There are few places in the world left that balance the thunderous call of modernity with hefty measures of primordial majesty in a natural world far beyond the grasp of time. The Philippines is just such a place, in so many senses a world that time forgot but doling out steady reminders of its hard-won race to modernization in cities that can go toe to toe with so many of the world’s important metropolises.
This friendly archipelago offers more than 7,000 tropical islands bridging the waters between Hong Kong and Malaysia. These are islands where pristine palm-fringed beaches team up with thriving coral reefs full of rare and fascinating wildlife. Hills undulate in carved rice terraces plowed by water buffalo, and colonial towns buzz with regional markets selling everything from celery stalks to snakes where local residents find any reason to throw a colorful celebration.
Still, for all its wonders and unquestionable charm, the Philippine Islands have remained hidden from the pulse of mainstream tourism, save for the most seasoned of travelers and serious of divers.
And that fact alone, can make the Philippines—truly a sleeper destination—into a fabulous sell. No longer a backwater between the Pacific and the South China Sea, the country is accessible with two daily flights from LAX on Philippine Airlines (as well as two others on varying days—making the 15-hour trip with a short stop in Guam). The airline also runs regular flights from Las Vegas via Vancouver; two daily flights from San Francisco; and three flights a week from Honolulu. Just recently, Hawaiian Airlinescommenced its own 10-hour-and-45-minute nonstop flight from Honolulu to Manila four times a week.
Some 477,000 Americans found their way to the Philippines last year. It’s bursting at the seams with resorts catering to all manner of visitors: diving addicts, sun seekers, backpackers, seekers of medical solutions and miracles, spa-goers, adventurers and business travelers, with accommodations ranging from Amanresorts and THE Peninsula, to luxury island hideaways and comfortable cottages right on the sea. Outside of the cities, resorts remain quiet and uncrowded—true treasures of a lush land that has yet to be discovered.
Modern Mayhem of Manila Manila is the first stop on any visit to the Philippines. It’s a bustling city of 12 million souls but between the jutting temples of commerce in magnificent steel and glass, and the congested winding ways serviced by festively painted “jeepneys” ferrying locals from place to place, clients will find waves of history wedged between buildings and streets, hidden and glorious surprises of the city’s notorious past.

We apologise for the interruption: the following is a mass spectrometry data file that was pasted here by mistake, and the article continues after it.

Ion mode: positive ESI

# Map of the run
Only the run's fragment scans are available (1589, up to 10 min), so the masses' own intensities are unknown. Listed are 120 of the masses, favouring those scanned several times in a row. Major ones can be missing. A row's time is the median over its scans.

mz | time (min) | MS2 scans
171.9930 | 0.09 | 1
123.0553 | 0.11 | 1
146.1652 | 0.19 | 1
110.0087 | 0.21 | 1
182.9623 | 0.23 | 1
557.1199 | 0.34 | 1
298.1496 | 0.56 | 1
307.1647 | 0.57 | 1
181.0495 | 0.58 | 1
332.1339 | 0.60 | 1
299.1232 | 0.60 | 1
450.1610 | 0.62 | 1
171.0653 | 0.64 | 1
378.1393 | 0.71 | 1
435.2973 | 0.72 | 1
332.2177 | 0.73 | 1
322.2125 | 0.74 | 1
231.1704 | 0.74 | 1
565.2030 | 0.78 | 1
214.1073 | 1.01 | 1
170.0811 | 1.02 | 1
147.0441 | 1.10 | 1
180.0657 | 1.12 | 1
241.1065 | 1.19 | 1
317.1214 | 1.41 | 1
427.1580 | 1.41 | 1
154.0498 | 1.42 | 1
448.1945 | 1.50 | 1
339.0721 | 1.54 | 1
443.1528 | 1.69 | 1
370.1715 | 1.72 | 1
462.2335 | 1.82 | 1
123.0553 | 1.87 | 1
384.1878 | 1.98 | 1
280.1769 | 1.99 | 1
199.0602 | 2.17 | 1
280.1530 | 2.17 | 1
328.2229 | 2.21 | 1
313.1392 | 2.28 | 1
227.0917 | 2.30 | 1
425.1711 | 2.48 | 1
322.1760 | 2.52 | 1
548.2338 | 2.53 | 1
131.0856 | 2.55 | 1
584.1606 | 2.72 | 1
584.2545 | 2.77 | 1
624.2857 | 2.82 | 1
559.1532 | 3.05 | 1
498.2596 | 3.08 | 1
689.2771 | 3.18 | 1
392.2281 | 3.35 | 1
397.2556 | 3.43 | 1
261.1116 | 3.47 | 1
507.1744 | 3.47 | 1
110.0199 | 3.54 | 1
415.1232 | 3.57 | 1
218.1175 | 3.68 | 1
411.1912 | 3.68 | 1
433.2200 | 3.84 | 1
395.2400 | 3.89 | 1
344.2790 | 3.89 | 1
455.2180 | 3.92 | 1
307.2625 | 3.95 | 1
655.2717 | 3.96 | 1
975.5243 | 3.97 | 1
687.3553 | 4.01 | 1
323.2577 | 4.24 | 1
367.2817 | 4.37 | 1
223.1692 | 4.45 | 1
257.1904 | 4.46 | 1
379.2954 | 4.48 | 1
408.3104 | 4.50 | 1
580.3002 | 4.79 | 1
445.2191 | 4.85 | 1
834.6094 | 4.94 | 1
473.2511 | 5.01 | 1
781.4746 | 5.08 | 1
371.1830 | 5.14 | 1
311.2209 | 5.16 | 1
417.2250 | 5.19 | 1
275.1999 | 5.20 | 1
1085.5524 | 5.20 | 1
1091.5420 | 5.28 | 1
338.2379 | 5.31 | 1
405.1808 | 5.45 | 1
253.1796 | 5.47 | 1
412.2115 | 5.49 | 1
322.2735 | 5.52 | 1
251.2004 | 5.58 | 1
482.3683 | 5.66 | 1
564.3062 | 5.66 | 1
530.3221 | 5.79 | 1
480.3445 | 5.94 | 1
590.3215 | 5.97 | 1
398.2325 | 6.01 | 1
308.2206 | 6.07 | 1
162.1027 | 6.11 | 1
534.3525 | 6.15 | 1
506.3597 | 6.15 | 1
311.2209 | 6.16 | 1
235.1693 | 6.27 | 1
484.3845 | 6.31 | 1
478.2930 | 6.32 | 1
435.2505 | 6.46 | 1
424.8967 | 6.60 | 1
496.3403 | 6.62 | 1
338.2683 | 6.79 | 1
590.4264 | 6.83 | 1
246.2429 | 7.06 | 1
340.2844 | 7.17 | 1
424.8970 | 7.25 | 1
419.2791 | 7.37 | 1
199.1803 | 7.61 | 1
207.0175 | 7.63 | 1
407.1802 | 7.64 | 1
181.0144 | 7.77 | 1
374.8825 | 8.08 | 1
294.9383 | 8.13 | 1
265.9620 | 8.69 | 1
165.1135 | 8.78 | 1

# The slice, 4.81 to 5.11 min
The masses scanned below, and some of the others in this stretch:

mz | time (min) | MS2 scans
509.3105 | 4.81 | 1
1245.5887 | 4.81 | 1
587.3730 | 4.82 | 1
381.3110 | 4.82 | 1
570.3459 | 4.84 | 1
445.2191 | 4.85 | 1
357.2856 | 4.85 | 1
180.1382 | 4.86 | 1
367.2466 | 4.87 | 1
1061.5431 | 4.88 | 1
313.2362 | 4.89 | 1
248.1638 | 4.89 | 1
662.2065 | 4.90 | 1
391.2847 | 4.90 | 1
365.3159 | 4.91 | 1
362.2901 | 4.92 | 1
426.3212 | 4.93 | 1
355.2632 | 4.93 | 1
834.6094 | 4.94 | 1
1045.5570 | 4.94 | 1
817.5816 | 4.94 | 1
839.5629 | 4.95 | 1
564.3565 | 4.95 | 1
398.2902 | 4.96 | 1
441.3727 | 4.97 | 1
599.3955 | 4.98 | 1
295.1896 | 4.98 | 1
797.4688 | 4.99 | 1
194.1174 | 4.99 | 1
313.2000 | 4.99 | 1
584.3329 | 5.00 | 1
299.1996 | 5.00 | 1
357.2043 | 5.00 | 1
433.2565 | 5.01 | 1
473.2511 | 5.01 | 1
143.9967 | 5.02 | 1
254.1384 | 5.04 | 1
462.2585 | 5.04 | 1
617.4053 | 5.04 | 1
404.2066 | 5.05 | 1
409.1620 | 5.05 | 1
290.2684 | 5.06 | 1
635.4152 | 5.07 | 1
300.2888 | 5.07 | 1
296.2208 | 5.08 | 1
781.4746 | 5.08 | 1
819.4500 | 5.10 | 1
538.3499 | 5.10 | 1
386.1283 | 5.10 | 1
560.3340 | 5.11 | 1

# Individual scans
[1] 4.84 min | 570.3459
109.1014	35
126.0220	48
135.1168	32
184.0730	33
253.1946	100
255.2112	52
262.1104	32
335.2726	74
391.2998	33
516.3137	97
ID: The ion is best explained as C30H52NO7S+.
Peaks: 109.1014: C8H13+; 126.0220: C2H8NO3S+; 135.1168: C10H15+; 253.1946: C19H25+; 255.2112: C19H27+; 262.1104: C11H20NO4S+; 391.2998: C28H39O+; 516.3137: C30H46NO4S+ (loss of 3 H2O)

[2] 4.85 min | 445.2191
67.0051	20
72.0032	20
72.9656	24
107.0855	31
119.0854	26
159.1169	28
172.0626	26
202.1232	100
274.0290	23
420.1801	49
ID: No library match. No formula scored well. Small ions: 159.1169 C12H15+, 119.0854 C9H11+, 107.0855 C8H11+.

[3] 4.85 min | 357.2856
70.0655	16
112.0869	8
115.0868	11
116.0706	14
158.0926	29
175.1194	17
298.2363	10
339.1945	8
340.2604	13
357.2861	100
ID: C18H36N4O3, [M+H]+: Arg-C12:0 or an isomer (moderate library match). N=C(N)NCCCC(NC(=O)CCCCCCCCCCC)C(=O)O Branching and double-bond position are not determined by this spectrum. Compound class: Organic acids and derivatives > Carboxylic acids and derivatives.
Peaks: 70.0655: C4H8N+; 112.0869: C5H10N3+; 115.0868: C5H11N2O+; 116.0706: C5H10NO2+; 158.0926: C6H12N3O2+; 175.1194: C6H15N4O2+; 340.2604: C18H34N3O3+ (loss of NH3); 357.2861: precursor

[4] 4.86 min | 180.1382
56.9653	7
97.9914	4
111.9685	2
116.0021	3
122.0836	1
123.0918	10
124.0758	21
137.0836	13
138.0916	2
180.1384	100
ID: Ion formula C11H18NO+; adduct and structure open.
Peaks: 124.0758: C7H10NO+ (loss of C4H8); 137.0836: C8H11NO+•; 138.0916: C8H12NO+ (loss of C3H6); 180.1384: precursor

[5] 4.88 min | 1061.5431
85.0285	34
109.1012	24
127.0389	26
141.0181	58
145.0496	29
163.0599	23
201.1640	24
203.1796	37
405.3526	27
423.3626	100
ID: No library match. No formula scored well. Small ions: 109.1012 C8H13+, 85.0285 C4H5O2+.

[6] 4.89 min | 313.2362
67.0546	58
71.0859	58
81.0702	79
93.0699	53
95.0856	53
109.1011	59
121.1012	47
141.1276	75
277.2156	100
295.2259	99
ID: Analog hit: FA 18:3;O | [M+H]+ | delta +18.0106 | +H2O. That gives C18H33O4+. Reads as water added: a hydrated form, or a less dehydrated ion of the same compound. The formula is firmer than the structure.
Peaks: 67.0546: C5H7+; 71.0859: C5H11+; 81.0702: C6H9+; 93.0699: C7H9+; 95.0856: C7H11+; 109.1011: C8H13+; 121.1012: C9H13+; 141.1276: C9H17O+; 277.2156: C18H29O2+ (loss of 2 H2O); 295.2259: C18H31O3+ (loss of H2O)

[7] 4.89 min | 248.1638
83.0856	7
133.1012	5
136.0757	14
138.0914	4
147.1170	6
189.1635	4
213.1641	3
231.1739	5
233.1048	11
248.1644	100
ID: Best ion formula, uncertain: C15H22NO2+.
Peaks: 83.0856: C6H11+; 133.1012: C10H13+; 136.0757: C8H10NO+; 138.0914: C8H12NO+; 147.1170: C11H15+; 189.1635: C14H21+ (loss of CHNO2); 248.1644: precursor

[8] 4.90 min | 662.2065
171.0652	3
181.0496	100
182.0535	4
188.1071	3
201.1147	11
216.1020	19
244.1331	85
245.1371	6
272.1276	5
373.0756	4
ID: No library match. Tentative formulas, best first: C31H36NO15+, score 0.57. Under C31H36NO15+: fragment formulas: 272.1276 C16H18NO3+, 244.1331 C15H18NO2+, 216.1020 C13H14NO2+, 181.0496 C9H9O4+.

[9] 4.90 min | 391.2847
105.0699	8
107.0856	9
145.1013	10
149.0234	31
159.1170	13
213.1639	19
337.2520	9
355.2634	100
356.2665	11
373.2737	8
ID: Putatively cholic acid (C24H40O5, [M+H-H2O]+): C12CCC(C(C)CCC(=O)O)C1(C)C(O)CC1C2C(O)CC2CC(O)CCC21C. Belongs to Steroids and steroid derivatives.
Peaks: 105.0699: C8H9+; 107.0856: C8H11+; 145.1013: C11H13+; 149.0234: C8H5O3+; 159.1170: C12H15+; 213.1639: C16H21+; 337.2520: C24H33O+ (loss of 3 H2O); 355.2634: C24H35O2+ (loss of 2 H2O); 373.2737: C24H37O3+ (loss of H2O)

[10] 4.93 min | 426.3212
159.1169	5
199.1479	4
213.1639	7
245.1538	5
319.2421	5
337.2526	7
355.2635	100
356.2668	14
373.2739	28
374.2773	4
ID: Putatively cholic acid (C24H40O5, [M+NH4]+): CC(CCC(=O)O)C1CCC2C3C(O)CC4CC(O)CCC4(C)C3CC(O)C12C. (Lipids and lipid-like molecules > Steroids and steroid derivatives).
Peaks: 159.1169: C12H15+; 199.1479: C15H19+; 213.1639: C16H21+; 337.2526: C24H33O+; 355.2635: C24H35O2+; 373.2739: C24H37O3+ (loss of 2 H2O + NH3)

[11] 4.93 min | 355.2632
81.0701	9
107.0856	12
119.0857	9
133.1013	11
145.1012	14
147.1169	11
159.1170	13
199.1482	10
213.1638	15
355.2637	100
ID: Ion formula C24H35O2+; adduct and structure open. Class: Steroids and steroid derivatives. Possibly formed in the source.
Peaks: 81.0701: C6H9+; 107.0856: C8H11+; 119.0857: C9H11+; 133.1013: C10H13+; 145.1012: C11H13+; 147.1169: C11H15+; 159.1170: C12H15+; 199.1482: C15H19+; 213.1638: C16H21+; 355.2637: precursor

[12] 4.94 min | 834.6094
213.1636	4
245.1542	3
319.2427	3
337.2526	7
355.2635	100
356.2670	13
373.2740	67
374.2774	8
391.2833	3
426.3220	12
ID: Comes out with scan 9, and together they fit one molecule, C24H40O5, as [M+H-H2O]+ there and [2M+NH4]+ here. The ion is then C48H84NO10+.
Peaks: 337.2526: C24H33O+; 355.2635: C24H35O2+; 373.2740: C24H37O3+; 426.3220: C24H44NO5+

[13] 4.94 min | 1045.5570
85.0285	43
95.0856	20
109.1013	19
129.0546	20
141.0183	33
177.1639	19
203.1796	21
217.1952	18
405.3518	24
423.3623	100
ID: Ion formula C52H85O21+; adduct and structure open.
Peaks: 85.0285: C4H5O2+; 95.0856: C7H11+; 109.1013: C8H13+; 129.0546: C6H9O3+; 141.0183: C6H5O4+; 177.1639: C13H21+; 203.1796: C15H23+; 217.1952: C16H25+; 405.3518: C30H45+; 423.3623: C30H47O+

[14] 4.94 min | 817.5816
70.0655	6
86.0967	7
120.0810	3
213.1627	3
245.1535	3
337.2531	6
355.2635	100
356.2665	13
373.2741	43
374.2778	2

Manila is riddled with history—from the Spanish invasion that started in 1542 and lasted 357 years, to the English who invaded the island in 1782 (and created what is now the world’s third-largest English-speaking nation after the United States and Great Britain), to the Americans who came after the Brits left in 1898 and stayed until the Japanese invaded in 1941.
General Douglas MacArthur returned, famously and finally, to liberate the country. On July 4, 1946, the Filipinos were at last granted independence.
For visitors to Manila, this means a delightful colonial old town area called Intramuros—literally translated to “between the walls”—where the Spanish settled a half a millennium ago. Much of this area is restored, including San Agustin Church—a stone edifice that is one of the four Philippine baroque churches inscribed on UNESCO’s World Heritage list. Here, there’s a labyrinth of forts and dungeons, colonial houses and stone alleyways. The Spanish ruling class lived inside these walls, which are entered through seven gates. Although virtually leveled in the Battle of Manila at the end of the WWII, much of the walled fortification was since rebuilt for modern use, including turning the moat into a golf course. The area is eerily quiet most of the time, though, and your clients will have their choice of fancy carriages should they want to take a horse-drawn tour.
Detour to Corregidor It’s hard to find visitors from the United States that don’t have at least some connection to the war of our fathers: WWII. The Philippines was dead center in the theater with the Japanese. A wonderful side trip from Manila right into the heart of that war is a sojourn to Corregidor Island, less than an hour’s crossing from the ferry terminal in Manila. A $40 tour buys the roundtrip boat ride, several hours of exploration and a buffet lunch. If your clients do little else in Manila, this is the one thing they shouldn’t miss.